If You Thought that the Montoy Decision was Expensive

Lawsuits over school funding are not unique to Kansas.

Frederick M. Hess describes the funding-through-lawsuit phenomenon.

In the 1970s, the theme was equity: “focused on reducing differences in spending between school districts in a given state. This dragged litigants into a “Robin Hood” scenario, seeking to take funds from high-spending suburban districts and give them to poorer districts. This strategy had limited political appeal and modest success, with plaintiffs triumphing only about a third of the time in court.”

In the 1980s, equity lawsuits gave way to adequacy ones, “which skirted divisive politics by promising to raise spending everywhere to some vague standard.”

In Kentucky, the highest court imposed $1.3 billion in new taxes each year, so that students would obtain “sufficient knowledge.”

The problem with these types of lawsuits–Hess counts 40 states that have been subjected to funding lawsuits–is that there is no objective way to determine how much money is enough. “There is no sensible way of determining what amount of spending is ‘adequate,'” he says.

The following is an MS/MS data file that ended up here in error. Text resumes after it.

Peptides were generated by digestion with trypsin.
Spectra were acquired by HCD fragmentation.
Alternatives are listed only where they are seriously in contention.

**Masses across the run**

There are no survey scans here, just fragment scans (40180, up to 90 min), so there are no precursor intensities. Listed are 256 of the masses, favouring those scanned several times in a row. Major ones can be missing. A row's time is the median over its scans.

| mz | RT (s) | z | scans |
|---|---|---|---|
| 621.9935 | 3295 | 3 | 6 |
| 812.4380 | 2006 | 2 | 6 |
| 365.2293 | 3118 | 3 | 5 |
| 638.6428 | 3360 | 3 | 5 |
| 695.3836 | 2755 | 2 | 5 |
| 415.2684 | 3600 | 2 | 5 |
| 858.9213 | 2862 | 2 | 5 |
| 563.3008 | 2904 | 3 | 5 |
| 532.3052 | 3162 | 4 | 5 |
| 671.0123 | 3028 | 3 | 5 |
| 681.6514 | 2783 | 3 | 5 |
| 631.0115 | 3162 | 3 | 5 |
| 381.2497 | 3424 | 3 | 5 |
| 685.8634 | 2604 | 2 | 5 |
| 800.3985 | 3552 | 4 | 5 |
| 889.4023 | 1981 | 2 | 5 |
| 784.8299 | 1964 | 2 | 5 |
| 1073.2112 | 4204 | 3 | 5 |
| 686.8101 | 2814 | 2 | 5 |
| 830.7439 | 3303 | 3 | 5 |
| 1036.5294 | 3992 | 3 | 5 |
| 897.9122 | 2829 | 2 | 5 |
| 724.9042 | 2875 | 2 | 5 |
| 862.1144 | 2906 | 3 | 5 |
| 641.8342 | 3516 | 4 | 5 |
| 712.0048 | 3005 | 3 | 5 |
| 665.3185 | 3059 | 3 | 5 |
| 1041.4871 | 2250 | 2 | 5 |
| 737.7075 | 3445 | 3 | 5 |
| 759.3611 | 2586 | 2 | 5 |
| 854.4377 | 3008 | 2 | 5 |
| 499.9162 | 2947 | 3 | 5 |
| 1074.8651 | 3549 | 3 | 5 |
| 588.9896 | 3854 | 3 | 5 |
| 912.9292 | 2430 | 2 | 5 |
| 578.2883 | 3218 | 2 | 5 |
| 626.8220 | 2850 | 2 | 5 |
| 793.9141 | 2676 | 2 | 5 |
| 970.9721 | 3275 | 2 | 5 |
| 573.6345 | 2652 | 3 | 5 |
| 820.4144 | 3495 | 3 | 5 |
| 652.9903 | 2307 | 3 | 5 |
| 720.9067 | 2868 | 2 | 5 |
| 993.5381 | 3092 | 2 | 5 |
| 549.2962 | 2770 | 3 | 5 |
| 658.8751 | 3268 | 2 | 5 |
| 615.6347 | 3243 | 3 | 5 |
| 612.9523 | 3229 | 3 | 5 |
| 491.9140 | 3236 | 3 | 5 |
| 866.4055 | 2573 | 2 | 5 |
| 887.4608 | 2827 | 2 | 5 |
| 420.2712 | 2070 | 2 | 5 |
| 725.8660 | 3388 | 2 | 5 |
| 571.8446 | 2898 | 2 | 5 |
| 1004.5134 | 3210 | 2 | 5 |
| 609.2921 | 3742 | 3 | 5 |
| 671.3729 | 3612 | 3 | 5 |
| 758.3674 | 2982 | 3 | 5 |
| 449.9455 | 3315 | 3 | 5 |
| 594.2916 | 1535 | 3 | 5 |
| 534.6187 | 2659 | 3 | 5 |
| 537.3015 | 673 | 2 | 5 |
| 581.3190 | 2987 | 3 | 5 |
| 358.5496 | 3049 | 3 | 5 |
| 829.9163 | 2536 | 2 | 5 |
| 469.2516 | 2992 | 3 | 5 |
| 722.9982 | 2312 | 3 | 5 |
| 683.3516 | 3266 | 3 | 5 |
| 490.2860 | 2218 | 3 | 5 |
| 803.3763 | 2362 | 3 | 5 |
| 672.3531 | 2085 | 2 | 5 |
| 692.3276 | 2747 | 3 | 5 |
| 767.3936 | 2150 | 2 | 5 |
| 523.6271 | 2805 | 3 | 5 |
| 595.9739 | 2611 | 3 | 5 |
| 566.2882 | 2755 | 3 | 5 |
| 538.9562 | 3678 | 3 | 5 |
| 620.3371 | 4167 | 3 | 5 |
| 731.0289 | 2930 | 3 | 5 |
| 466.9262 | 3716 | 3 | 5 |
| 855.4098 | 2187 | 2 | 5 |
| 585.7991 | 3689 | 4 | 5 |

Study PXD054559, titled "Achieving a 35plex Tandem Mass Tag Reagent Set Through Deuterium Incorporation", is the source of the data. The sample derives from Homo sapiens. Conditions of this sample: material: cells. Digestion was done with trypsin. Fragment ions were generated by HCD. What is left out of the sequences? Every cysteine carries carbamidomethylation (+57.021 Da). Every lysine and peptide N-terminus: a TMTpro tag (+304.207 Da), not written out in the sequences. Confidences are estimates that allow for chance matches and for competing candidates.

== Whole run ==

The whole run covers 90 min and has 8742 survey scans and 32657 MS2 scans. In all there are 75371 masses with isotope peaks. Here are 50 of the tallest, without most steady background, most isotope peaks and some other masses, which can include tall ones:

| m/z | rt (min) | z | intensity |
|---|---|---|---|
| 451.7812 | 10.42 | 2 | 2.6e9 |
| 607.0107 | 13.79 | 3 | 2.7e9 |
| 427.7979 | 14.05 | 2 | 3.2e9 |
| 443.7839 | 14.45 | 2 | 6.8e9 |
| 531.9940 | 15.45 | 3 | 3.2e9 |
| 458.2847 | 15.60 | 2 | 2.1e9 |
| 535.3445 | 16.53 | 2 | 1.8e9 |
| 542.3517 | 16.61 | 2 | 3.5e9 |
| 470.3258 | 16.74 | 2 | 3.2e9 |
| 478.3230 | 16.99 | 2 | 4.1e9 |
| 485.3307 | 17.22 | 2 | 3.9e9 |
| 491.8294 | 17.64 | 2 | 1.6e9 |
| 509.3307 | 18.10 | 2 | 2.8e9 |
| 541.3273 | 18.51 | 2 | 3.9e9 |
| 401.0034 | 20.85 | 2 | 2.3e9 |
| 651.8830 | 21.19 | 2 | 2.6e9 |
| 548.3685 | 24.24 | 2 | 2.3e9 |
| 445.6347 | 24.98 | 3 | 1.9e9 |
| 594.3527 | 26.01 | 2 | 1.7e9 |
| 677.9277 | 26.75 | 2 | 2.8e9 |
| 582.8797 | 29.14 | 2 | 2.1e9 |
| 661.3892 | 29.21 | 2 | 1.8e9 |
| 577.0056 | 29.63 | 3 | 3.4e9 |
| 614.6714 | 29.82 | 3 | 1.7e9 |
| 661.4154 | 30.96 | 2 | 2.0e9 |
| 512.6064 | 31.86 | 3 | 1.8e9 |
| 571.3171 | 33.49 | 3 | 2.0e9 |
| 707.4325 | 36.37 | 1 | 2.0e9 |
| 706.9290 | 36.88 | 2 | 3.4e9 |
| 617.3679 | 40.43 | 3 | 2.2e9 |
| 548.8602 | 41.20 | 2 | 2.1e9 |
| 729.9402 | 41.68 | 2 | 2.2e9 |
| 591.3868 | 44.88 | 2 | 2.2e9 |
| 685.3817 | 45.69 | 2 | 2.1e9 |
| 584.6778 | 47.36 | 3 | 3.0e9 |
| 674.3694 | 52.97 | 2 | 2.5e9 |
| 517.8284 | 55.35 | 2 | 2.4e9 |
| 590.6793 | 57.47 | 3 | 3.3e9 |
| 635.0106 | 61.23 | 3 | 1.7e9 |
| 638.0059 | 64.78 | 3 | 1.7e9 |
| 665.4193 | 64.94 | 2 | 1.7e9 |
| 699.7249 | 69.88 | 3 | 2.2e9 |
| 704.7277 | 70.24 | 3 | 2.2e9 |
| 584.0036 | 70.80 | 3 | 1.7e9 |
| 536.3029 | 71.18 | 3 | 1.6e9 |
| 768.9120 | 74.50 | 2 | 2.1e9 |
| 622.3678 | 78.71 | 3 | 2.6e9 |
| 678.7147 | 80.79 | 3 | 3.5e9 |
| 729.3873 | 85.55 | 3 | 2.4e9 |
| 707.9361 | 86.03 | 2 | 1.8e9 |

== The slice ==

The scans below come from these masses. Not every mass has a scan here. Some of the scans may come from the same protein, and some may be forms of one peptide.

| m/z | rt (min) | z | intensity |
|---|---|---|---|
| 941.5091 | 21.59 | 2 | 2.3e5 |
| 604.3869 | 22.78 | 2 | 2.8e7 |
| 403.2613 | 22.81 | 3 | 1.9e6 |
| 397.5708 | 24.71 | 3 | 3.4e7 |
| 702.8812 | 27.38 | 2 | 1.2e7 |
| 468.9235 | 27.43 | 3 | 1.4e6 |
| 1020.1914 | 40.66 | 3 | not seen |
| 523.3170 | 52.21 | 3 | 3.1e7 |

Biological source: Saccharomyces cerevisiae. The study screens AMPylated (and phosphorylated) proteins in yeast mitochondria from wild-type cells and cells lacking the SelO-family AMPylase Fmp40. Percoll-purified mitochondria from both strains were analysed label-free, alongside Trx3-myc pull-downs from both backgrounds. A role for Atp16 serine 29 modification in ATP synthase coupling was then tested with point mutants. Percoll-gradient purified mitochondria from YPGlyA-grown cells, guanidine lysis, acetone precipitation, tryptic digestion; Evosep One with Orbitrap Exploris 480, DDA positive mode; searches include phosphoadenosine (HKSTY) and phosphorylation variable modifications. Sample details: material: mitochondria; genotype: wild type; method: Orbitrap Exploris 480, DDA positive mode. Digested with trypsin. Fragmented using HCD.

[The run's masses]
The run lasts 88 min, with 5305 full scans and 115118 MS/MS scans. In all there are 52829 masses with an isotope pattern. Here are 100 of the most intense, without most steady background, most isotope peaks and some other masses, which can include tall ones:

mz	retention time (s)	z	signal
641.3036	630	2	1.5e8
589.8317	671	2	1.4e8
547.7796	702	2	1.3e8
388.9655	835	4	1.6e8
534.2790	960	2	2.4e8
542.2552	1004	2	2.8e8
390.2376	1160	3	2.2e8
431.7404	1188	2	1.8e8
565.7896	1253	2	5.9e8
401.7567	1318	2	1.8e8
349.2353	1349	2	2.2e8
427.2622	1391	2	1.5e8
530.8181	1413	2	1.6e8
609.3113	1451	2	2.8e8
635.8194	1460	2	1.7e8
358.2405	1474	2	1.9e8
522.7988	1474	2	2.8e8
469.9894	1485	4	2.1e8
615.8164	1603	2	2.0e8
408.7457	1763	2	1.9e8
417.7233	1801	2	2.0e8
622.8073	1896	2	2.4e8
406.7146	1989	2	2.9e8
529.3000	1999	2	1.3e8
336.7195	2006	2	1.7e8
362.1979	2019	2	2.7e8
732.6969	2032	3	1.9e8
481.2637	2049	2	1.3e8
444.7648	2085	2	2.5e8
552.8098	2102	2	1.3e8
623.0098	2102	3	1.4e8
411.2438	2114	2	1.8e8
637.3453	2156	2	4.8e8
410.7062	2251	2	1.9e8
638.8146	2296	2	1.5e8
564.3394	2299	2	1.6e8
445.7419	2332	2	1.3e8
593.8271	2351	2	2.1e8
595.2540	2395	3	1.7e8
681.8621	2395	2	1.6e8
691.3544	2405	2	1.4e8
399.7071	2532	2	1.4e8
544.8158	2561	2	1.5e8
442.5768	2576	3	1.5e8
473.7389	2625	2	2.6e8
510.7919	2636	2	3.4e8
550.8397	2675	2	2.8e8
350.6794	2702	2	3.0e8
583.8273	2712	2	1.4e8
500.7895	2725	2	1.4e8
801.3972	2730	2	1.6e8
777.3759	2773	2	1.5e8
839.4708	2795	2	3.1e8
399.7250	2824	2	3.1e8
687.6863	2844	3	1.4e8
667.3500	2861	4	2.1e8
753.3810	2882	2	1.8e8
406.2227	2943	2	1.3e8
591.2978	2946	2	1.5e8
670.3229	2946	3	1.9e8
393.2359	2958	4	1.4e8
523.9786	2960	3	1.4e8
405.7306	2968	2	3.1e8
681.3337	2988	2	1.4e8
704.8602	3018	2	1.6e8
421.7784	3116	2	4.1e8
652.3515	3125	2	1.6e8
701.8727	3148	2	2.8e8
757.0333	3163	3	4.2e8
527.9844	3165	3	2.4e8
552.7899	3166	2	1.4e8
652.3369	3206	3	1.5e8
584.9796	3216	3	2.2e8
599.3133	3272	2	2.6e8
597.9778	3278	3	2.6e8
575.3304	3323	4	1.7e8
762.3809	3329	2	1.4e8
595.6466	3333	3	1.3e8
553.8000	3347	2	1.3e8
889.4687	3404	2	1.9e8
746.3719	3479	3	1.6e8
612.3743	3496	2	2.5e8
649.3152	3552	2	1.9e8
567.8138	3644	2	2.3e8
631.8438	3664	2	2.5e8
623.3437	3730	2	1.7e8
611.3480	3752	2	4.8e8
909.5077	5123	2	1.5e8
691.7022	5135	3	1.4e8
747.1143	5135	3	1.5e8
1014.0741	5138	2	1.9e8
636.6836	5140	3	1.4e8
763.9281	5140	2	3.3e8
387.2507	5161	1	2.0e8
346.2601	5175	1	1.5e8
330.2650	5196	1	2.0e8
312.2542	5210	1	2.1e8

The distribution of taxpayer money should involve politics at one point–at least that’s what you’d think when you consider that public budgets are funded through taxation, the level of which is determined by . . . politicians. But that’s not the view presented by the sue-ers.

“Suits brought by these litigators insist that rather than relying on the political process, ‘experts’ should determine exactly how much money is needed to run a good school.”

Spending decisions are by nature arbitrary. That’s why they are best left to the political process. When judges try to “scientifically” determine the “right” spending level, they cheapen the law.

As if the financial and legal costs of these suits was bad enough, there’s more: “Infusions of new money can actually make it easier to shrug off tough decisions on how schools are run, and how educators are paid, evaluated, and hired.”

Hess warns that No Child Left Behind, by setting out a goal of 100 percent proficiency, will serve the cause of adequacy lawsuits even more: “this aspirational language could ultimately mean that states are violating Constitutional protections in any locale where 100% of students are not deemed proficient in math and reading.”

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